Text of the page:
3. We all know how hard it is to get a whitewater kayak to go straight when you are a beginner. Let’s face it, these things are designed to turn easily. So I always start by teaching them to balance the boat and sit with the proper posture. Then I start teaching turning and corrective strokes like sweeps and stern draws. Then when you get to the forward stroke, they already know how to correct their direction when they veer off course. I also don’t emphasize perfecting the forward stroke as a beginner. I think it develops over time. Think about it. In a whitewater rapid, how far do you generally need to paddle in a straight line? maybe 10-15 feet or less at a time. Whitewater paddling is basically connecting short bursts of forward strokes and turns to link all the moves you need. Rarely does a whitewater kayaker need to paddle in straight line for a long distance in a rapid. Mastering turning and correcting strokes as well as balance and bracing is more important for a beginner than having a beautiful forward stroke. Not that a good forward stroke isn’t important, it’s just something that they need to work on over their first couple of seasons.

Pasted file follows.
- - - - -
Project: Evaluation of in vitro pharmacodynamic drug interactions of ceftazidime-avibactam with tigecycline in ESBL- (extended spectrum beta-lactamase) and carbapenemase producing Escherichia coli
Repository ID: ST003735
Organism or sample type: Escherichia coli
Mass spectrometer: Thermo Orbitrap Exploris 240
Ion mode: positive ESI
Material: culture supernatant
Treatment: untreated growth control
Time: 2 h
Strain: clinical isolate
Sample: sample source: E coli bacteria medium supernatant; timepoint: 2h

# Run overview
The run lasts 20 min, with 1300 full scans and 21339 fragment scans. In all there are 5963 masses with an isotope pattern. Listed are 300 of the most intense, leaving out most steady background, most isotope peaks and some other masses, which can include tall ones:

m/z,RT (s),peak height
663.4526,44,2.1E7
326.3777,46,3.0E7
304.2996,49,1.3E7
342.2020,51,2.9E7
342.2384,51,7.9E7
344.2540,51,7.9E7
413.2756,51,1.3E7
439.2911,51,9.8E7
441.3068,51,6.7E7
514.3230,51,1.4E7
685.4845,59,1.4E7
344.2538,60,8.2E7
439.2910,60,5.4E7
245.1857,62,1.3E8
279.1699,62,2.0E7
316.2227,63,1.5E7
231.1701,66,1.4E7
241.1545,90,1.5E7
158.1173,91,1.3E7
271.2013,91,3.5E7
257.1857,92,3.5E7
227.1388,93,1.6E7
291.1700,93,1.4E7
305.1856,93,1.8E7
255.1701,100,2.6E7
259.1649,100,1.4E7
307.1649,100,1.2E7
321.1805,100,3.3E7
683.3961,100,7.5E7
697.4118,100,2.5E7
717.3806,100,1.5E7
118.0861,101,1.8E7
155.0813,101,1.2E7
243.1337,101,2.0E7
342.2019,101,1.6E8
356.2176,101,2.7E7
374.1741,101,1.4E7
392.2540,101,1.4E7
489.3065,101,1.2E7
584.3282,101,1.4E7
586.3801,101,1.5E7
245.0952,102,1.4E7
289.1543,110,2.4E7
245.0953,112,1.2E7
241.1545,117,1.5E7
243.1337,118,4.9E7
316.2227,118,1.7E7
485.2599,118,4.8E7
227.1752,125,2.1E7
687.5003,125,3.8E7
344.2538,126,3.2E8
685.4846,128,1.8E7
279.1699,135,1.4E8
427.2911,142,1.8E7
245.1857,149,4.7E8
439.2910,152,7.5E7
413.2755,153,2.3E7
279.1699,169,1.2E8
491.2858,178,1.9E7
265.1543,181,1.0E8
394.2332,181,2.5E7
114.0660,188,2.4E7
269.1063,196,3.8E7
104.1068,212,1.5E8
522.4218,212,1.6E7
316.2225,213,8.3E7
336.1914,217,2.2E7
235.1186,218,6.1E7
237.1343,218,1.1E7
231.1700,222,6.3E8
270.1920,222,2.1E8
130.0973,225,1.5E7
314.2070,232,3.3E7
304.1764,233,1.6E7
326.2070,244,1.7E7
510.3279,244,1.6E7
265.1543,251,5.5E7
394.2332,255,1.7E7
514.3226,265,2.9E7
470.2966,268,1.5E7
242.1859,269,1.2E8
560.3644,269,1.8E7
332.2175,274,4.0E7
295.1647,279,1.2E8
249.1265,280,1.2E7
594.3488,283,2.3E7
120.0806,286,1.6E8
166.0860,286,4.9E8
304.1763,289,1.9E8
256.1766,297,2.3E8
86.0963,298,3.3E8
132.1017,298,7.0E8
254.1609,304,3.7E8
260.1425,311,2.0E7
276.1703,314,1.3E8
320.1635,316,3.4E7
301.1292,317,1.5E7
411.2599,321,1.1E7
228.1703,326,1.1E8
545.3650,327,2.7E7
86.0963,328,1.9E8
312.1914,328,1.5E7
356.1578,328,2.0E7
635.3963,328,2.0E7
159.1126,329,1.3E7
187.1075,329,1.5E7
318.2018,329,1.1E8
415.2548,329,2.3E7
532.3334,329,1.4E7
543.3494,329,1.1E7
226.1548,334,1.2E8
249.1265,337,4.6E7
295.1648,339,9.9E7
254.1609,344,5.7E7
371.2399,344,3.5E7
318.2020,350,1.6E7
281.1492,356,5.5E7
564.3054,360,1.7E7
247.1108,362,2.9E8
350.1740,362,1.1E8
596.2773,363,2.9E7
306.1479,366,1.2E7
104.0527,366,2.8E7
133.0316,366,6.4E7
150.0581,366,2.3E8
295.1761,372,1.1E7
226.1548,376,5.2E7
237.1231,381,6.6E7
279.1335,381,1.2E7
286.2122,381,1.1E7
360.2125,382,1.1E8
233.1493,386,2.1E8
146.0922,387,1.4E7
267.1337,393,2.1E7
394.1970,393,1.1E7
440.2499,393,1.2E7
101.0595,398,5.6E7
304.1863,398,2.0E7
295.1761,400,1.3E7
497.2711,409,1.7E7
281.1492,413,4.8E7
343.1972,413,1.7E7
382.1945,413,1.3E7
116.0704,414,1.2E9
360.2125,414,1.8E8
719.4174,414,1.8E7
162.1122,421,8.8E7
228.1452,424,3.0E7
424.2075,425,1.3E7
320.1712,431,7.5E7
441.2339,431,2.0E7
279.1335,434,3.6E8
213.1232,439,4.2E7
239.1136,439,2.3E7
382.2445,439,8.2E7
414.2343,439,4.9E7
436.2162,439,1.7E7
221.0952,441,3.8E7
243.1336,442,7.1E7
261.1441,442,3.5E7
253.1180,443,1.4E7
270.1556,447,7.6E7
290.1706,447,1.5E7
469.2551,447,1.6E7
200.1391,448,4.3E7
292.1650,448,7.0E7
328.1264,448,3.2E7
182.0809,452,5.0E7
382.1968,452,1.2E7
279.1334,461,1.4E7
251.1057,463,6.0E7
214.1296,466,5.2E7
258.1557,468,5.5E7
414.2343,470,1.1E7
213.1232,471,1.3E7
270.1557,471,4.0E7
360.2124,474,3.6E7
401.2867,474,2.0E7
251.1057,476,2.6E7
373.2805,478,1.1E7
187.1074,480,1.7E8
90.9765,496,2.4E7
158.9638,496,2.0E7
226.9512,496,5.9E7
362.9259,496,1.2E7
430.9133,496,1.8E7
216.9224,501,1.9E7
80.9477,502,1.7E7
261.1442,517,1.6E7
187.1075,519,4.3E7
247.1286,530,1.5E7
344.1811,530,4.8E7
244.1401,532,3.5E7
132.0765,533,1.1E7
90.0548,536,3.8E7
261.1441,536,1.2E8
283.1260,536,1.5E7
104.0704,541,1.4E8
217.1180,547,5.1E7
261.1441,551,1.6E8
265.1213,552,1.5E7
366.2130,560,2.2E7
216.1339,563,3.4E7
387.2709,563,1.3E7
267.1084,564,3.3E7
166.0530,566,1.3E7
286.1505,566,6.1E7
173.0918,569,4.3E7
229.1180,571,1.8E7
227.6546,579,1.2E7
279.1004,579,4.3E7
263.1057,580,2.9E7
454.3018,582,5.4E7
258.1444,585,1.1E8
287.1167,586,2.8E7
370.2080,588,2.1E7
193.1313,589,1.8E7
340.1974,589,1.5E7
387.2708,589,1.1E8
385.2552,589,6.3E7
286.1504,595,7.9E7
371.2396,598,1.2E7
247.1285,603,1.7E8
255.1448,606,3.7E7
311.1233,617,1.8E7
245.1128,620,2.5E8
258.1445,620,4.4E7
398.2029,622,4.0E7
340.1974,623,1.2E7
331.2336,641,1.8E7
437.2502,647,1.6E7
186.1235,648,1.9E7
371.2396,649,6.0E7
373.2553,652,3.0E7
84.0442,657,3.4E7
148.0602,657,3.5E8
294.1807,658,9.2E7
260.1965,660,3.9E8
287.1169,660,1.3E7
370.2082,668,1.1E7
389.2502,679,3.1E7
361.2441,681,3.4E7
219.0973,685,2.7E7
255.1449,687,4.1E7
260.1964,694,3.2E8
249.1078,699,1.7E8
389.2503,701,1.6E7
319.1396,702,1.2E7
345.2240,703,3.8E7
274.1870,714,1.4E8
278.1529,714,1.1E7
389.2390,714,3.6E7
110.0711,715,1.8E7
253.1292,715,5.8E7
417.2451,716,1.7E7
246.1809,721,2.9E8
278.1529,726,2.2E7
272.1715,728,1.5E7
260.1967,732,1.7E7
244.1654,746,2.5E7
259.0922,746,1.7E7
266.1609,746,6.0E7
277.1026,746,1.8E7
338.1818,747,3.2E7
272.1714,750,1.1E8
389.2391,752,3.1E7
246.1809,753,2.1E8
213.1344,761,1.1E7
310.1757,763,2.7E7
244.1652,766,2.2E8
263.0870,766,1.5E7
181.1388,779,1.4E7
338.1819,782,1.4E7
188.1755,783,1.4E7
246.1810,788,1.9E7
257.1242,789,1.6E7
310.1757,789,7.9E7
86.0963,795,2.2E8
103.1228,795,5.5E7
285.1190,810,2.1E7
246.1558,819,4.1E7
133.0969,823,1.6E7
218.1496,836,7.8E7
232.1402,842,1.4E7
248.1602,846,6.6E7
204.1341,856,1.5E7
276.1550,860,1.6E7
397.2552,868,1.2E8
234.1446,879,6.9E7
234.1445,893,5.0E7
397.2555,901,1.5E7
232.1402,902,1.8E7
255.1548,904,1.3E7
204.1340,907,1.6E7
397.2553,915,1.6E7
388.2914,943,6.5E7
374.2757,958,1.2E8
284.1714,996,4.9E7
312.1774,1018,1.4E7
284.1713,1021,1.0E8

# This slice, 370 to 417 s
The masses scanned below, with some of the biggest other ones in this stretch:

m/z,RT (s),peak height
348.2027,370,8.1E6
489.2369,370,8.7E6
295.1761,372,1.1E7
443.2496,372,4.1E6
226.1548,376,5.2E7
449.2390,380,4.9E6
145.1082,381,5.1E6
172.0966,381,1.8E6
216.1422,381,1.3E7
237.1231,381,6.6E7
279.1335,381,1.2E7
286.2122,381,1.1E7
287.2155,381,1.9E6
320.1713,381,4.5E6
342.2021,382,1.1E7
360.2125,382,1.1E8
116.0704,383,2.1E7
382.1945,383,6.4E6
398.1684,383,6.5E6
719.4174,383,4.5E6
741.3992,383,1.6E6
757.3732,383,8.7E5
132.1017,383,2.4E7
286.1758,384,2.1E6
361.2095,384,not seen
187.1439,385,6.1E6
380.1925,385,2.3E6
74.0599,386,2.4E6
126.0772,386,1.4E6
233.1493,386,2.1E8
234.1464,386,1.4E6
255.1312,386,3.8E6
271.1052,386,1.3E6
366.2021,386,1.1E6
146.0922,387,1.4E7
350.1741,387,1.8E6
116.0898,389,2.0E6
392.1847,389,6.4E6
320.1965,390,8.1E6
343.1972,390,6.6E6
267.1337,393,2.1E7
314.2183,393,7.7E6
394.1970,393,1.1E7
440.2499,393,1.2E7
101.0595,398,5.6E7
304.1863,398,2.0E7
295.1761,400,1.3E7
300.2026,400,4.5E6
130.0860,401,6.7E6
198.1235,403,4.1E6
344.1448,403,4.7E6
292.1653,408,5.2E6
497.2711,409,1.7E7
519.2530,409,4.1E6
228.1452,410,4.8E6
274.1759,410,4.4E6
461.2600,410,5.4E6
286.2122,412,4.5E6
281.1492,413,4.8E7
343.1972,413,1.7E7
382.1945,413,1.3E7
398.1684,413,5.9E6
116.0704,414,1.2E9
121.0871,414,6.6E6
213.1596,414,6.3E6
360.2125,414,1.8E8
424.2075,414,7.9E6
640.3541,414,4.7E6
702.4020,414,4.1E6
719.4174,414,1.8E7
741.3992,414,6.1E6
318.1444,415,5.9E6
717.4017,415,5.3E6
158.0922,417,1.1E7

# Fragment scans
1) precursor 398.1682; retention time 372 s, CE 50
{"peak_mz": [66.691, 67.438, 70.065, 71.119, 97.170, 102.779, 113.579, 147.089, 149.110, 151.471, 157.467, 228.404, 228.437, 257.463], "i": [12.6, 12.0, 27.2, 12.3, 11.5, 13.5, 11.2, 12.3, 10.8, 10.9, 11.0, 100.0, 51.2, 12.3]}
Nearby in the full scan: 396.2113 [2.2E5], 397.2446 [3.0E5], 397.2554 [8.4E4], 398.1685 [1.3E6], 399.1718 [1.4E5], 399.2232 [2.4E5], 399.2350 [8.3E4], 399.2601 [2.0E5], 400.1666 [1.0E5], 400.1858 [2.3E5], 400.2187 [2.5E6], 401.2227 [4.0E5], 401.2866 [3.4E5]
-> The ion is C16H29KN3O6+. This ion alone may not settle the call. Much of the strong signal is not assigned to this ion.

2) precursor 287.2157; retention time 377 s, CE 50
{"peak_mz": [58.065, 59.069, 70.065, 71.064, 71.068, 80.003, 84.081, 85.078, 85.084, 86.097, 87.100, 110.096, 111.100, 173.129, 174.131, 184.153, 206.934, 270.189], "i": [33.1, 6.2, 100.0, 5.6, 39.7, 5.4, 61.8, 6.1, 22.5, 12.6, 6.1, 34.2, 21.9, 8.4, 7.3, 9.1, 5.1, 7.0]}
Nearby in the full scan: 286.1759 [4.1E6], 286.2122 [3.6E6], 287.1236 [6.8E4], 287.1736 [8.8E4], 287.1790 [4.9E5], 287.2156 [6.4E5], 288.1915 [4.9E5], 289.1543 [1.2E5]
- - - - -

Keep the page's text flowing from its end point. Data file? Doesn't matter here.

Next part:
4. Teach the sweep roll. It’s easier to learn and more reliable in aerated water.
5. Once your friend is ready to hit the river, choose the river wisely. Class 2 rivers with lot’s of eddies are best. Class 2 rivers that are lined with strainers and bushes are not very good. Class 3 rivers are never suitable for the first time on the river. Fast learners may be able to move up to class 3 after a few runs on class 2. The point isn’t to make our friends swim, the point is for them to learn how to maneuver on a river so they are safe and have fun. To a newbie, class 2 is a complete adrenaline rush. It may be boring to you, but not to them. Also, it may not be possible, but try to choose a section of river that you are familiar with. That way you know where the good “learning” eddies are. The three main skills that you should focus on for beginners are ferrying across the river, peeling out of eddies, and catching eddies. Those three things are the foundation for most other skills we learn on the river.